insofar as they help us develop as loving persons.

But if any of these gifts become the center of our lives,

they displace God

and so hinder our growth toward our goal.
In everyday life, then, we must hold ourselves in balance

before all of these created gifts insofar as we have a choice

and are not bound by some obligation.

We should not fix our desires on health or sickness,

wealth or poverty, success or failure, a long life or short one.

For everything has the potential of calling forth in us a deeper response to our life in God.
Our only desire and our one choice should be this:

I want and I choose what better leads

to God’s deepening his life in me.

Sundays (Part 2)

Posted: September 25, 2012 in gratitude, language, love, spanish, spirituality

Our new parish gate including the Jesuit seal

Sundays have quickly become one of my favorite days of the week and I owe it all to the community where I love, work, and pray.  From the very first 9am mass I went to at Dolores Mission, I could see and feel the connection people had with each other.  It was a visible connection and manifestation of God’s love– something that at times I forget about.  As the entire community stood joining hands for the Our Father, the pastor in the middle, we held on as praying for peace in our world, in our community, and in our hearts, I was shaken up by grace.  I was shaken up by the experience. Honest to goodness, the rawness of this moment left me fighting back tears.  The sign of peace didn’t help me either.  Folks came from all corners of the Church in order to embrace me and my casamates.  Later we were drenched in holy water and given a round of applause. All throughout, songs reminding me of past festivals of praise were sprinkled in.  And, if that weren’t enough, the community processed out to the plaza to eat some wonderful Mexican food and talk with more community members.  The best thing?  It’s like this most Sundays. By the time I get done scarfing down enchilladas, menudos, or tacos de papas and make the short trek back home, it’ll be close to noon.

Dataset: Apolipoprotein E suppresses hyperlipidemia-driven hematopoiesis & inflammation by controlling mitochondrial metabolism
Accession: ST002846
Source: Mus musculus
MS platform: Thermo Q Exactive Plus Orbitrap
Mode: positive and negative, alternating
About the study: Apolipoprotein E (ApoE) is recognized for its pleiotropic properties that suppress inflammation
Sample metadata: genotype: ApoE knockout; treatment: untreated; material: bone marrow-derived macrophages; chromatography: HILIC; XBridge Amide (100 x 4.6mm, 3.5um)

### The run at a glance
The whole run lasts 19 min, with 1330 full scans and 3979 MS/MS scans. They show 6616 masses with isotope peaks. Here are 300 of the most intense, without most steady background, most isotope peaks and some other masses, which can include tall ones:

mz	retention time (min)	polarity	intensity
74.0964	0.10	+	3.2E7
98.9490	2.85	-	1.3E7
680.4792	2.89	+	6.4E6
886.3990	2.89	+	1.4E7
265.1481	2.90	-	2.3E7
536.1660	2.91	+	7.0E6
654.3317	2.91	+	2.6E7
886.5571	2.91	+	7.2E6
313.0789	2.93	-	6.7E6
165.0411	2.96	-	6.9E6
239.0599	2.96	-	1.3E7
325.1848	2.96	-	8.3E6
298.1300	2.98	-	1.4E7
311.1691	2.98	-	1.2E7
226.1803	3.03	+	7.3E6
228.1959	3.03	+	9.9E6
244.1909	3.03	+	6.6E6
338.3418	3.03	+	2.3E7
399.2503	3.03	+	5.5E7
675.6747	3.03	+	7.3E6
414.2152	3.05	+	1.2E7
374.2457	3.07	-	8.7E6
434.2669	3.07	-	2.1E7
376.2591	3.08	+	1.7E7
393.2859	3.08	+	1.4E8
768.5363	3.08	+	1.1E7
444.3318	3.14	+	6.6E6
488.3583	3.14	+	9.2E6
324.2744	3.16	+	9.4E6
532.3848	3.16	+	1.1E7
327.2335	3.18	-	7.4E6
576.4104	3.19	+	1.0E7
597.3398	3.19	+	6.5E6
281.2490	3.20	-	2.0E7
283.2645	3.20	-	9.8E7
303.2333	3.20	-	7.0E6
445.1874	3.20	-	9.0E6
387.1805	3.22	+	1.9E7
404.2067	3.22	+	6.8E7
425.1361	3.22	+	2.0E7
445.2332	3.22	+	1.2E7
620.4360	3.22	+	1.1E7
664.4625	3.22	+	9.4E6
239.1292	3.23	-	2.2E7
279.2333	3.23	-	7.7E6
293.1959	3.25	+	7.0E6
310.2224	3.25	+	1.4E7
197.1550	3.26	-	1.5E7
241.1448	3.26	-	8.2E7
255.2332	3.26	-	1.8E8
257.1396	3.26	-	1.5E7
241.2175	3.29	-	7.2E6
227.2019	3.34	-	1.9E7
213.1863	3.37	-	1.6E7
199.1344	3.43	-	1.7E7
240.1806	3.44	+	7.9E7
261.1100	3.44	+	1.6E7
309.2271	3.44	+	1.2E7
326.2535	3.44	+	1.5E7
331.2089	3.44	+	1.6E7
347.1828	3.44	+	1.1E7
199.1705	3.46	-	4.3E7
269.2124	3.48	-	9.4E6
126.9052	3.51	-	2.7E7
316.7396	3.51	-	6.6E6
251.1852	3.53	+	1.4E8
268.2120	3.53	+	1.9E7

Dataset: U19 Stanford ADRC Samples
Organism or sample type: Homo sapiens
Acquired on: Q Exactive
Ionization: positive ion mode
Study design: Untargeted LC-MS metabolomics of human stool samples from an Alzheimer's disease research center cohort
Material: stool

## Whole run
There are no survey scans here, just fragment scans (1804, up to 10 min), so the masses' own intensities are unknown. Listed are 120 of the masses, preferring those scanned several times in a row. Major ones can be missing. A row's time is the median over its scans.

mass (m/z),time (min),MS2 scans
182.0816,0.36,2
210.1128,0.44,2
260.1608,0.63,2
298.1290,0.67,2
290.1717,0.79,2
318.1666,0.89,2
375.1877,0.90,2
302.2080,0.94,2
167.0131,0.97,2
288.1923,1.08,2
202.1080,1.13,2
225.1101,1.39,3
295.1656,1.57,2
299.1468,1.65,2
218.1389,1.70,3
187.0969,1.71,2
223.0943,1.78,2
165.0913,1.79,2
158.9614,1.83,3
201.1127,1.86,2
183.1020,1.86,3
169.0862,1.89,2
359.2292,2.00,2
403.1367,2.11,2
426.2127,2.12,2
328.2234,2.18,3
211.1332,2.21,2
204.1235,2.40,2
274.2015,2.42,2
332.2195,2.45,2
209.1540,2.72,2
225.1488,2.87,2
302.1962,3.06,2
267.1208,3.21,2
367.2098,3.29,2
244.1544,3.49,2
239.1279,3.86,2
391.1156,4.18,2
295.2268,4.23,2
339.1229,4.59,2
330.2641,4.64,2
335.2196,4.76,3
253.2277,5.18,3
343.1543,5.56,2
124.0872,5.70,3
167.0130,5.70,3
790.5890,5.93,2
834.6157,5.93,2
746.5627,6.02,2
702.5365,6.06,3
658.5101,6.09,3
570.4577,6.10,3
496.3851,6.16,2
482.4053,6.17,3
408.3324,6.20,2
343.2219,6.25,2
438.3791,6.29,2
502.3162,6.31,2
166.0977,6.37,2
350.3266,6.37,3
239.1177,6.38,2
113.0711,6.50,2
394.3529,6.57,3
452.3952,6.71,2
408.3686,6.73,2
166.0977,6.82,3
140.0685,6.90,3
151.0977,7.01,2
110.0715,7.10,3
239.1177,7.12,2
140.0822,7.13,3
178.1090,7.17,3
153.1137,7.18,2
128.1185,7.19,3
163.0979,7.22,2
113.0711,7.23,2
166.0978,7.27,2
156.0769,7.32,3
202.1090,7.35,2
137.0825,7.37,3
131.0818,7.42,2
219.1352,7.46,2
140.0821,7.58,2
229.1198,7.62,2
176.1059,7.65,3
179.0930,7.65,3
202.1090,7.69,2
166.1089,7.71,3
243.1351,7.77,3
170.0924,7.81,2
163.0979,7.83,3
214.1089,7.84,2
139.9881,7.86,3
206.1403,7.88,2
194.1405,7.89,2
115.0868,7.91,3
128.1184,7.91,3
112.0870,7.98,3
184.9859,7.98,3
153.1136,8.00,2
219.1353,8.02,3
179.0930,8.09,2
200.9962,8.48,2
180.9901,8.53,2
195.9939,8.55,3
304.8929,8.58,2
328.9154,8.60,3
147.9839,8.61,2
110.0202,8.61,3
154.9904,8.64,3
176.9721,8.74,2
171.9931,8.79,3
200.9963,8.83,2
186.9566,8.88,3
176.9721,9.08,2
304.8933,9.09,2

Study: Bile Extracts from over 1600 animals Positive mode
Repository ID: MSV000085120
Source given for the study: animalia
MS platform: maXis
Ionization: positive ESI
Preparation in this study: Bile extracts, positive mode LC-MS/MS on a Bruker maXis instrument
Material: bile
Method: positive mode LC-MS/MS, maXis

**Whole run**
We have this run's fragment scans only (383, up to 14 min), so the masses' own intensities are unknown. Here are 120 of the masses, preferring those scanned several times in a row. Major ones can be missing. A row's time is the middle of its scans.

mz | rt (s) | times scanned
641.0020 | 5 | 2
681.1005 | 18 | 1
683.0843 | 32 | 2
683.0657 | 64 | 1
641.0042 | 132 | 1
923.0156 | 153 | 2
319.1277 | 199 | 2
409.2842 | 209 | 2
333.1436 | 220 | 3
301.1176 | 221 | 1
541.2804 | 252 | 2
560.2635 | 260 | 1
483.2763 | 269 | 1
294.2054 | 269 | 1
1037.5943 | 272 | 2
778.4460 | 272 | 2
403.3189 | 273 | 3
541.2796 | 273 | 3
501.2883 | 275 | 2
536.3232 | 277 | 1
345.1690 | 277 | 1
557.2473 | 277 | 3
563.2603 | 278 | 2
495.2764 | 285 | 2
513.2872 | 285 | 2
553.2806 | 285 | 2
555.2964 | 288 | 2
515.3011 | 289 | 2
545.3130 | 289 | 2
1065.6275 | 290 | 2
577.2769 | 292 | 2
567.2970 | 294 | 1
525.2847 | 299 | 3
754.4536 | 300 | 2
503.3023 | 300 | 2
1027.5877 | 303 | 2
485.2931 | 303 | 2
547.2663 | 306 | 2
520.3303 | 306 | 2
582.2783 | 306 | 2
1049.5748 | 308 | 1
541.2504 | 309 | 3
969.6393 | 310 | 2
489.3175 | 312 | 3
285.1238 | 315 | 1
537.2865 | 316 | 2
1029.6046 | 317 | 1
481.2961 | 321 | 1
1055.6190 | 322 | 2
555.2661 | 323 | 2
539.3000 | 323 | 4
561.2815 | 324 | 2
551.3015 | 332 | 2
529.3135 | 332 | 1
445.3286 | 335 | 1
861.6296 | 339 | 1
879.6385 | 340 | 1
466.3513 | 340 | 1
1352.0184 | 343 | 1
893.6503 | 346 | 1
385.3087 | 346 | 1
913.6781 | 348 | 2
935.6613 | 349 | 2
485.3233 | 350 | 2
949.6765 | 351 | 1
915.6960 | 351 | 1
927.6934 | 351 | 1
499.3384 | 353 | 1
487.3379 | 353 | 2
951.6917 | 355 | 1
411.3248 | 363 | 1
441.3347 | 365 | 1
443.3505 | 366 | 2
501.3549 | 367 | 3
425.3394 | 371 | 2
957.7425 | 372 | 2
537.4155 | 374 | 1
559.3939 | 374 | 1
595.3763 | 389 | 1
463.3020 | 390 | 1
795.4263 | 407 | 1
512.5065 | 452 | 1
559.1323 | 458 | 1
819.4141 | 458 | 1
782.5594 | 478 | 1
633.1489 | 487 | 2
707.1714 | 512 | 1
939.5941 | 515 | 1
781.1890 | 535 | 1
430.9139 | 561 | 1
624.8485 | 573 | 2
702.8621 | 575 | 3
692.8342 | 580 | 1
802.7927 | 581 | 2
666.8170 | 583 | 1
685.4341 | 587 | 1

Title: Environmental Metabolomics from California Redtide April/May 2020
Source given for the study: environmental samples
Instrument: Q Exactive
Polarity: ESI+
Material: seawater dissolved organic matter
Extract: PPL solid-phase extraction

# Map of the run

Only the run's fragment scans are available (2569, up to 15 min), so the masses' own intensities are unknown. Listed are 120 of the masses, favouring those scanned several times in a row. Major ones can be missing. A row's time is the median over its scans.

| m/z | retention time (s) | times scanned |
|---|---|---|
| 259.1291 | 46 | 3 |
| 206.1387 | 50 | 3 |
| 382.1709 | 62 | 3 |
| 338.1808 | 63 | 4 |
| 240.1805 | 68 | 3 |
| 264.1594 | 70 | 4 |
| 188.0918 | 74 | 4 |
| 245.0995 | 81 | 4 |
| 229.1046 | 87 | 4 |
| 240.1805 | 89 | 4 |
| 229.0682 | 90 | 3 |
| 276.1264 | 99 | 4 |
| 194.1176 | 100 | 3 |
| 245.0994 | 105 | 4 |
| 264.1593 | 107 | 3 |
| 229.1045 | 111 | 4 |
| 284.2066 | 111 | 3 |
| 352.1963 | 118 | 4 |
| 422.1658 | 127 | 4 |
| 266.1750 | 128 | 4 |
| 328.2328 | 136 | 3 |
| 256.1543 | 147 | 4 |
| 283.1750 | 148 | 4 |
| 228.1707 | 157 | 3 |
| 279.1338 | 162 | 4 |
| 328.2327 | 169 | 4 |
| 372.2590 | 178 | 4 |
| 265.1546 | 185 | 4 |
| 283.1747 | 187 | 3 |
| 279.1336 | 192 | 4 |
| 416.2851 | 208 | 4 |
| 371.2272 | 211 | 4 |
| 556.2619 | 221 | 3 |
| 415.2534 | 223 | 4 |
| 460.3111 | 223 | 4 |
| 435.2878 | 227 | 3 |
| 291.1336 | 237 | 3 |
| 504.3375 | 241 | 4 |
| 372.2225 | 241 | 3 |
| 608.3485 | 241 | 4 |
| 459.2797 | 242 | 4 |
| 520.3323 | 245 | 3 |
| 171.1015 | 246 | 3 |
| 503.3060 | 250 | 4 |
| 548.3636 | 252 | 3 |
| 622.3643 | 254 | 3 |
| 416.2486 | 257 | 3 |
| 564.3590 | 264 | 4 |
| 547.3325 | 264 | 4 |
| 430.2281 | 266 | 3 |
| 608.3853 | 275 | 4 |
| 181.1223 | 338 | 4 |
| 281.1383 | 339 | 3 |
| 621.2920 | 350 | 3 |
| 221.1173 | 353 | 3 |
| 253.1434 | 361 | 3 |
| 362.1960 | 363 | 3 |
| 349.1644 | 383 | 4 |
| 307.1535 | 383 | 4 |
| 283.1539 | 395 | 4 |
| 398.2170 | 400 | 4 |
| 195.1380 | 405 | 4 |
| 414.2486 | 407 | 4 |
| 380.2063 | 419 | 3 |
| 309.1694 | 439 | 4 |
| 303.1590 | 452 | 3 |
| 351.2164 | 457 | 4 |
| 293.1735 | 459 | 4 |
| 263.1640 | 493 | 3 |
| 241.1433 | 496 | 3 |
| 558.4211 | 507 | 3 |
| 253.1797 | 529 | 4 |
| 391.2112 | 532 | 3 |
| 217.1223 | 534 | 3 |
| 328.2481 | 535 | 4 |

As a youth minister, each week I get to meet with the Ecclesial team to discuss how last Sunday went and to look at what stands out to us in next week’s readings.  A few weeks back one of my favorite readings came up.  It’s the one where Jesus heals the deaf and mute man.  I started enjoying it after writing a piece on the Ignatian idea of discernment and how Jesus’ word to the man, ephphatha (“be opened”), can be a lens through which we can think about looking at choosing between the many goods in our life.  The beauty of working in a bilingual parish, however, is that in these meetings, we look at both translations.  Ephphatha in the Spanish reading was ábrete. Although similarly translated, there is a distinction between ephphatha and ábrete, between the passive “be opened” and the active “you, open yourself.” One of the Jesuits picked up on this and ran with the idea.  His homily was a passionate one: Jesus invites us to open ourselves to new opportunities, to new ways of service, but we must be willing to look at the ways in which we are closed off.  Our obstacles, our brokenness.  We need the strength to examine these, except them, and find ways to make them work with what we do.

I know I left inspired.